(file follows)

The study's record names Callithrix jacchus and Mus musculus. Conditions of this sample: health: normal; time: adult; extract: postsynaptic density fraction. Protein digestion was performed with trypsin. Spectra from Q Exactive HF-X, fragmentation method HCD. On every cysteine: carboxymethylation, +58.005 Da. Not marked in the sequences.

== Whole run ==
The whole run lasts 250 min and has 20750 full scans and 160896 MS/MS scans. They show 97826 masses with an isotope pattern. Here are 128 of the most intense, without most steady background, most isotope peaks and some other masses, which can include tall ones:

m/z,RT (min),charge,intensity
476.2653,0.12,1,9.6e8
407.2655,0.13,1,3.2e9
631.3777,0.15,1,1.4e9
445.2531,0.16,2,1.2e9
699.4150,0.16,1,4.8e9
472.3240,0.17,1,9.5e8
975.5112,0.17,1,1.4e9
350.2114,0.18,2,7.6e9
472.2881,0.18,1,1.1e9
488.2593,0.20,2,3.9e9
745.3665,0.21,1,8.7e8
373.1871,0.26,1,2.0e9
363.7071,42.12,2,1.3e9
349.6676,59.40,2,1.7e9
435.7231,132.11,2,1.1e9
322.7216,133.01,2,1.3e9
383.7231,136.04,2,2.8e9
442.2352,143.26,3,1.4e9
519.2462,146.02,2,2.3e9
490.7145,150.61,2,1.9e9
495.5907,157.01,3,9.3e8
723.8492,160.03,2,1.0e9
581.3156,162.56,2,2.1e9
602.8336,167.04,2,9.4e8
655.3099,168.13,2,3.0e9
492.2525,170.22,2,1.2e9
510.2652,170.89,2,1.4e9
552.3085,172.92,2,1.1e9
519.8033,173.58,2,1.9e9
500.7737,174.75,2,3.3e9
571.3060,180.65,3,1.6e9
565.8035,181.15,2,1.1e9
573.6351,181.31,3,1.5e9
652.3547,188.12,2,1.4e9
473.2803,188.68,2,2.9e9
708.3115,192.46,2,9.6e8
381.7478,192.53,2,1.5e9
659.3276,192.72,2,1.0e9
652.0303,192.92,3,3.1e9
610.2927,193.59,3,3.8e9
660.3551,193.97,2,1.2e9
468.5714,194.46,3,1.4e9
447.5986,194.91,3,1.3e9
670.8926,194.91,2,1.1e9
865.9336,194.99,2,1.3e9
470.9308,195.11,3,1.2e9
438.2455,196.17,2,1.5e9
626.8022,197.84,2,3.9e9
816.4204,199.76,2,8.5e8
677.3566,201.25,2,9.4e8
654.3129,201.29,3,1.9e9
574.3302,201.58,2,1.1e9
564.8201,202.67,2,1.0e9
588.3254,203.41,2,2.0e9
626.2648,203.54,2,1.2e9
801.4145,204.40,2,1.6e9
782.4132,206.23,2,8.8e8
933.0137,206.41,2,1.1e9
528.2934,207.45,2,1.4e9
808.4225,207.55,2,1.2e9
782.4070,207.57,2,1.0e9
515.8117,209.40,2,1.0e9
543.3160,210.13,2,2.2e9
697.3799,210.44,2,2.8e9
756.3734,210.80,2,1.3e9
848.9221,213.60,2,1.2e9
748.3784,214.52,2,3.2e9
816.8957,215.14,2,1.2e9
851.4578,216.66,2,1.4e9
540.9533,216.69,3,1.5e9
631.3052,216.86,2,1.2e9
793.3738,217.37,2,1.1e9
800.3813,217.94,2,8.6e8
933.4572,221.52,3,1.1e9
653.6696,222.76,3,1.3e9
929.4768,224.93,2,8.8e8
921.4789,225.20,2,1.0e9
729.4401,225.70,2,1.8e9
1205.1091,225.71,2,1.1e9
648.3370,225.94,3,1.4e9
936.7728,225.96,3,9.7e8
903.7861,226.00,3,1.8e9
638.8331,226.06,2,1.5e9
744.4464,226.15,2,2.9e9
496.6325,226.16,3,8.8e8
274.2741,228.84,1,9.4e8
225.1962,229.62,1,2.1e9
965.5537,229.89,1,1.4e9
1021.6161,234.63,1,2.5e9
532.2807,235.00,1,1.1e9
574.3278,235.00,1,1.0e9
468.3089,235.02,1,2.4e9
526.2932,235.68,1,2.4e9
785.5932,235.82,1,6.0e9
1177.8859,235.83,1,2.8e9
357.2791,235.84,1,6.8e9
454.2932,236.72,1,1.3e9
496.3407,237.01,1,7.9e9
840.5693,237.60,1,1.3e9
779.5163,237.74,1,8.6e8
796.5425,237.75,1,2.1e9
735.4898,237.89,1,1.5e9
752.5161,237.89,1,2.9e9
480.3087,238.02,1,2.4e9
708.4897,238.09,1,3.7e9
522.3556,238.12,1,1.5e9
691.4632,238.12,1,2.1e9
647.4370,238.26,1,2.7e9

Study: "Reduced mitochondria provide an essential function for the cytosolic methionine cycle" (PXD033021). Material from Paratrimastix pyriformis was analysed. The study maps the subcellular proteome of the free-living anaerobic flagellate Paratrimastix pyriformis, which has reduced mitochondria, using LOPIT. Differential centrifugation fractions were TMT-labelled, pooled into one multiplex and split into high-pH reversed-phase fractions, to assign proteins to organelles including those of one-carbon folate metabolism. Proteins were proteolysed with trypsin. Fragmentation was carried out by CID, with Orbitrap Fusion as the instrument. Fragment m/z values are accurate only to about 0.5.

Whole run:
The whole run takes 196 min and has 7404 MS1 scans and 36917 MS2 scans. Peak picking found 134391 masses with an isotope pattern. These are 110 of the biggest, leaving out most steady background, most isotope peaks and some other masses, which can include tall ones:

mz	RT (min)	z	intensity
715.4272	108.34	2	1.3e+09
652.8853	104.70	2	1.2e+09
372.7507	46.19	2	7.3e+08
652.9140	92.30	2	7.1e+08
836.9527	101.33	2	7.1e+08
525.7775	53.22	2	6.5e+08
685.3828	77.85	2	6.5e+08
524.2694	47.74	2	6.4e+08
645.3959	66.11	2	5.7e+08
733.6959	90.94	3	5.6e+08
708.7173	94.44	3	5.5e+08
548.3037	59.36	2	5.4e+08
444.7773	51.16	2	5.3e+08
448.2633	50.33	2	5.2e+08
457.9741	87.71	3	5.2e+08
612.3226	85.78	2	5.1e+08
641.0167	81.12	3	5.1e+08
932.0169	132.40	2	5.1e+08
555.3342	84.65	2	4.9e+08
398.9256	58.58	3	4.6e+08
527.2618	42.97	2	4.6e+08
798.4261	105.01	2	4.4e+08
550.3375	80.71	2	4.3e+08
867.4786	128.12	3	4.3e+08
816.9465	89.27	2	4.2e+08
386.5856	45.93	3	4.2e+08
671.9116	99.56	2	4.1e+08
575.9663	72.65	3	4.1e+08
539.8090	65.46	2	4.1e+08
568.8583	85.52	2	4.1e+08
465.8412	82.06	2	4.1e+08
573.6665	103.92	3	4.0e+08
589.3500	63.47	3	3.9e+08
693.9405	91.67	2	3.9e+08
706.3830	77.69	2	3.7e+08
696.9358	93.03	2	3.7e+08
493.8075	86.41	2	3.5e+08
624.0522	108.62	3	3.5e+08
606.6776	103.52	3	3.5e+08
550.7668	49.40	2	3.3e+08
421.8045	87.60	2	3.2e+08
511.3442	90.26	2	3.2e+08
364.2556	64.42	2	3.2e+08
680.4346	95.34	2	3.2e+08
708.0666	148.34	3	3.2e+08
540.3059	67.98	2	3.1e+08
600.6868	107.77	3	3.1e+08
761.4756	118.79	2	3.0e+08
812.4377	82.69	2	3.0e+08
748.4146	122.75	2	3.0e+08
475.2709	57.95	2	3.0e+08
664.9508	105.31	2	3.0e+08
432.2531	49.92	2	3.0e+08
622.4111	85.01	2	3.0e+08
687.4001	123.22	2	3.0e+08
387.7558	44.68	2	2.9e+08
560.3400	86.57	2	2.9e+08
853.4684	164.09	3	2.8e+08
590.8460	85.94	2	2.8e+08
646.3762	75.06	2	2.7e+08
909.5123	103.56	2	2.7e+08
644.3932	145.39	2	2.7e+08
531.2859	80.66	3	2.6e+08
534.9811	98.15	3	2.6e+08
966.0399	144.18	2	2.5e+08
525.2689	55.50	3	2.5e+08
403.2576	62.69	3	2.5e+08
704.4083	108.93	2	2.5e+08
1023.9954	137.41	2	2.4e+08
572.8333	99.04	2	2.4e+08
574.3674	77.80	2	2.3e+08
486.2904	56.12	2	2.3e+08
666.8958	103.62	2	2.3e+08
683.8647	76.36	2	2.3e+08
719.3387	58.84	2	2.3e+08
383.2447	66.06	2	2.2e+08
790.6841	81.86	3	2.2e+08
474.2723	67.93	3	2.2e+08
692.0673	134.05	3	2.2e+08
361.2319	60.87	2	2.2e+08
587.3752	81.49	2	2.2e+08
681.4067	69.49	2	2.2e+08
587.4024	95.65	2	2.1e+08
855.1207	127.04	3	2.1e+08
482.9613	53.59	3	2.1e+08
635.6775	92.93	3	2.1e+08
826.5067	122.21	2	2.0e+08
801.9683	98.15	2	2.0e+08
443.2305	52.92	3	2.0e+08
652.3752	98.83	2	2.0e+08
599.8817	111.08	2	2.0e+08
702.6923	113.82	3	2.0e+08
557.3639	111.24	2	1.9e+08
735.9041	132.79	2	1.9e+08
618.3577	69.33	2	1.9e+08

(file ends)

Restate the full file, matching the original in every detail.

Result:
The study's record names Callithrix jacchus and Mus musculus. Conditions of this sample: health: normal; time: adult; extract: postsynaptic density fraction. Protein digestion was performed with trypsin. Spectra from Q Exactive HF-X, fragmentation method HCD. On every cysteine: carboxymethylation, +58.005 Da. Not marked in the sequences.

== Whole run ==
The whole run lasts 250 min and has 20750 full scans and 160896 MS/MS scans. They show 97826 masses with an isotope pattern. Here are 128 of the most intense, without most steady background, most isotope peaks and some other masses, which can include tall ones:

m/z,RT (min),charge,intensity
476.2653,0.12,1,9.6e8
407.2655,0.13,1,3.2e9
631.3777,0.15,1,1.4e9
445.2531,0.16,2,1.2e9
699.4150,0.16,1,4.8e9
472.3240,0.17,1,9.5e8
975.5112,0.17,1,1.4e9
350.2114,0.18,2,7.6e9
472.2881,0.18,1,1.1e9
488.2593,0.20,2,3.9e9
745.3665,0.21,1,8.7e8
373.1871,0.26,1,2.0e9
363.7071,42.12,2,1.3e9
349.6676,59.40,2,1.7e9
435.7231,132.11,2,1.1e9
322.7216,133.01,2,1.3e9
383.7231,136.04,2,2.8e9
442.2352,143.26,3,1.4e9
519.2462,146.02,2,2.3e9
490.7145,150.61,2,1.9e9
495.5907,157.01,3,9.3e8
723.8492,160.03,2,1.0e9
581.3156,162.56,2,2.1e9
602.8336,167.04,2,9.4e8
655.3099,168.13,2,3.0e9
492.2525,170.22,2,1.2e9
510.2652,170.89,2,1.4e9
552.3085,172.92,2,1.1e9
519.8033,173.58,2,1.9e9
500.7737,174.75,2,3.3e9
571.3060,180.65,3,1.6e9
565.8035,181.15,2,1.1e9
573.6351,181.31,3,1.5e9
652.3547,188.12,2,1.4e9
473.2803,188.68,2,2.9e9
708.3115,192.46,2,9.6e8
381.7478,192.53,2,1.5e9
659.3276,192.72,2,1.0e9
652.0303,192.92,3,3.1e9
610.2927,193.59,3,3.8e9
660.3551,193.97,2,1.2e9
468.5714,194.46,3,1.4e9
447.5986,194.91,3,1.3e9
670.8926,194.91,2,1.1e9
865.9336,194.99,2,1.3e9
470.9308,195.11,3,1.2e9
438.2455,196.17,2,1.5e9
626.8022,197.84,2,3.9e9
816.4204,199.76,2,8.5e8
677.3566,201.25,2,9.4e8
654.3129,201.29,3,1.9e9
574.3302,201.58,2,1.1e9
564.8201,202.67,2,1.0e9
588.3254,203.41,2,2.0e9
626.2648,203.54,2,1.2e9
801.4145,204.40,2,1.6e9
782.4132,206.23,2,8.8e8
933.0137,206.41,2,1.1e9
528.2934,207.45,2,1.4e9
808.4225,207.55,2,1.2e9
782.4070,207.57,2,1.0e9
515.8117,209.40,2,1.0e9
543.3160,210.13,2,2.2e9
697.3799,210.44,2,2.8e9
756.3734,210.80,2,1.3e9
848.9221,213.60,2,1.2e9
748.3784,214.52,2,3.2e9
816.8957,215.14,2,1.2e9
851.4578,216.66,2,1.4e9
540.9533,216.69,3,1.5e9
631.3052,216.86,2,1.2e9
793.3738,217.37,2,1.1e9
800.3813,217.94,2,8.6e8
933.4572,221.52,3,1.1e9
653.6696,222.76,3,1.3e9
929.4768,224.93,2,8.8e8
921.4789,225.20,2,1.0e9
729.4401,225.70,2,1.8e9
1205.1091,225.71,2,1.1e9
648.3370,225.94,3,1.4e9
936.7728,225.96,3,9.7e8
903.7861,226.00,3,1.8e9
638.8331,226.06,2,1.5e9
744.4464,226.15,2,2.9e9
496.6325,226.16,3,8.8e8
274.2741,228.84,1,9.4e8
225.1962,229.62,1,2.1e9
965.5537,229.89,1,1.4e9
1021.6161,234.63,1,2.5e9
532.2807,235.00,1,1.1e9
574.3278,235.00,1,1.0e9
468.3089,235.02,1,2.4e9
526.2932,235.68,1,2.4e9
785.5932,235.82,1,6.0e9
1177.8859,235.83,1,2.8e9
357.2791,235.84,1,6.8e9
454.2932,236.72,1,1.3e9
496.3407,237.01,1,7.9e9
840.5693,237.60,1,1.3e9
779.5163,237.74,1,8.6e8
796.5425,237.75,1,2.1e9
735.4898,237.89,1,1.5e9
752.5161,237.89,1,2.9e9
480.3087,238.02,1,2.4e9
708.4897,238.09,1,3.7e9
522.3556,238.12,1,1.5e9
691.4632,238.12,1,2.1e9
647.4370,238.26,1,2.7e9

Study: "Reduced mitochondria provide an essential function for the cytosolic methionine cycle" (PXD033021). Material from Paratrimastix pyriformis was analysed. The study maps the subcellular proteome of the free-living anaerobic flagellate Paratrimastix pyriformis, which has reduced mitochondria, using LOPIT. Differential centrifugation fractions were TMT-labelled, pooled into one multiplex and split into high-pH reversed-phase fractions, to assign proteins to organelles including those of one-carbon folate metabolism. Proteins were proteolysed with trypsin. Fragmentation was carried out by CID, with Orbitrap Fusion as the instrument. Fragment m/z values are accurate only to about 0.5.

Whole run:
The whole run takes 196 min and has 7404 MS1 scans and 36917 MS2 scans. Peak picking found 134391 masses with an isotope pattern. These are 110 of the biggest, leaving out most steady background, most isotope peaks and some other masses, which can include tall ones:

mz	RT (min)	z	intensity
715.4272	108.34	2	1.3e+09
652.8853	104.70	2	1.2e+09
372.7507	46.19	2	7.3e+08
652.9140	92.30	2	7.1e+08
836.9527	101.33	2	7.1e+08
525.7775	53.22	2	6.5e+08
685.3828	77.85	2	6.5e+08
524.2694	47.74	2	6.4e+08
645.3959	66.11	2	5.7e+08
733.6959	90.94	3	5.6e+08
708.7173	94.44	3	5.5e+08
548.3037	59.36	2	5.4e+08
444.7773	51.16	2	5.3e+08
448.2633	50.33	2	5.2e+08
457.9741	87.71	3	5.2e+08
612.3226	85.78	2	5.1e+08
641.0167	81.12	3	5.1e+08
932.0169	132.40	2	5.1e+08
555.3342	84.65	2	4.9e+08
398.9256	58.58	3	4.6e+08
527.2618	42.97	2	4.6e+08
798.4261	105.01	2	4.4e+08
550.3375	80.71	2	4.3e+08
867.4786	128.12	3	4.3e+08
816.9465	89.27	2	4.2e+08
386.5856	45.93	3	4.2e+08
671.9116	99.56	2	4.1e+08
575.9663	72.65	3	4.1e+08
539.8090	65.46	2	4.1e+08
568.8583	85.52	2	4.1e+08
465.8412	82.06	2	4.1e+08
573.6665	103.92	3	4.0e+08
589.3500	63.47	3	3.9e+08
693.9405	91.67	2	3.9e+08
706.3830	77.69	2	3.7e+08
696.9358	93.03	2	3.7e+08
493.8075	86.41	2	3.5e+08
624.0522	108.62	3	3.5e+08
606.6776	103.52	3	3.5e+08
550.7668	49.40	2	3.3e+08
421.8045	87.60	2	3.2e+08
511.3442	90.26	2	3.2e+08
364.2556	64.42	2	3.2e+08
680.4346	95.34	2	3.2e+08
708.0666	148.34	3	3.2e+08
540.3059	67.98	2	3.1e+08
600.6868	107.77	3	3.1e+08
761.4756	118.79	2	3.0e+08
812.4377	82.69	2	3.0e+08
748.4146	122.75	2	3.0e+08
475.2709	57.95	2	3.0e+08
664.9508	105.31	2	3.0e+08
432.2531	49.92	2	3.0e+08
622.4111	85.01	2	3.0e+08
687.4001	123.22	2	3.0e+08
387.7558	44.68	2	2.9e+08
560.3400	86.57	2	2.9e+08
853.4684	164.09	3	2.8e+08
590.8460	85.94	2	2.8e+08
646.3762	75.06	2	2.7e+08
909.5123	103.56	2	2.7e+08
644.3932	145.39	2	2.7e+08
531.2859	80.66	3	2.6e+08
534.9811	98.15	3	2.6e+08
966.0399	144.18	2	2.5e+08
525.2689	55.50	3	2.5e+08
403.2576	62.69	3	2.5e+08
704.4083	108.93	2	2.5e+08
1023.9954	137.41	2	2.4e+08
572.8333	99.04	2	2.4e+08
574.3674	77.80	2	2.3e+08
486.2904	56.12	2	2.3e+08
666.8958	103.62	2	2.3e+08
683.8647	76.36	2	2.3e+08
719.3387	58.84	2	2.3e+08
383.2447	66.06	2	2.2e+08
790.6841	81.86	3	2.2e+08
474.2723	67.93	3	2.2e+08
692.0673	134.05	3	2.2e+08
361.2319	60.87	2	2.2e+08
587.3752	81.49	2	2.2e+08
681.4067	69.49	2	2.2e+08
587.4024	95.65	2	2.1e+08
855.1207	127.04	3	2.1e+08
482.9613	53.59	3	2.1e+08
635.6775	92.93	3	2.1e+08
826.5067	122.21	2	2.0e+08
801.9683	98.15	2	2.0e+08
443.2305	52.92	3	2.0e+08
652.3752	98.83	2	2.0e+08
599.8817	111.08	2	2.0e+08
702.6923	113.82	3	2.0e+08
557.3639	111.24	2	1.9e+08
735.9041	132.79	2	1.9e+08
618.3577	69.33	2	1.9e+08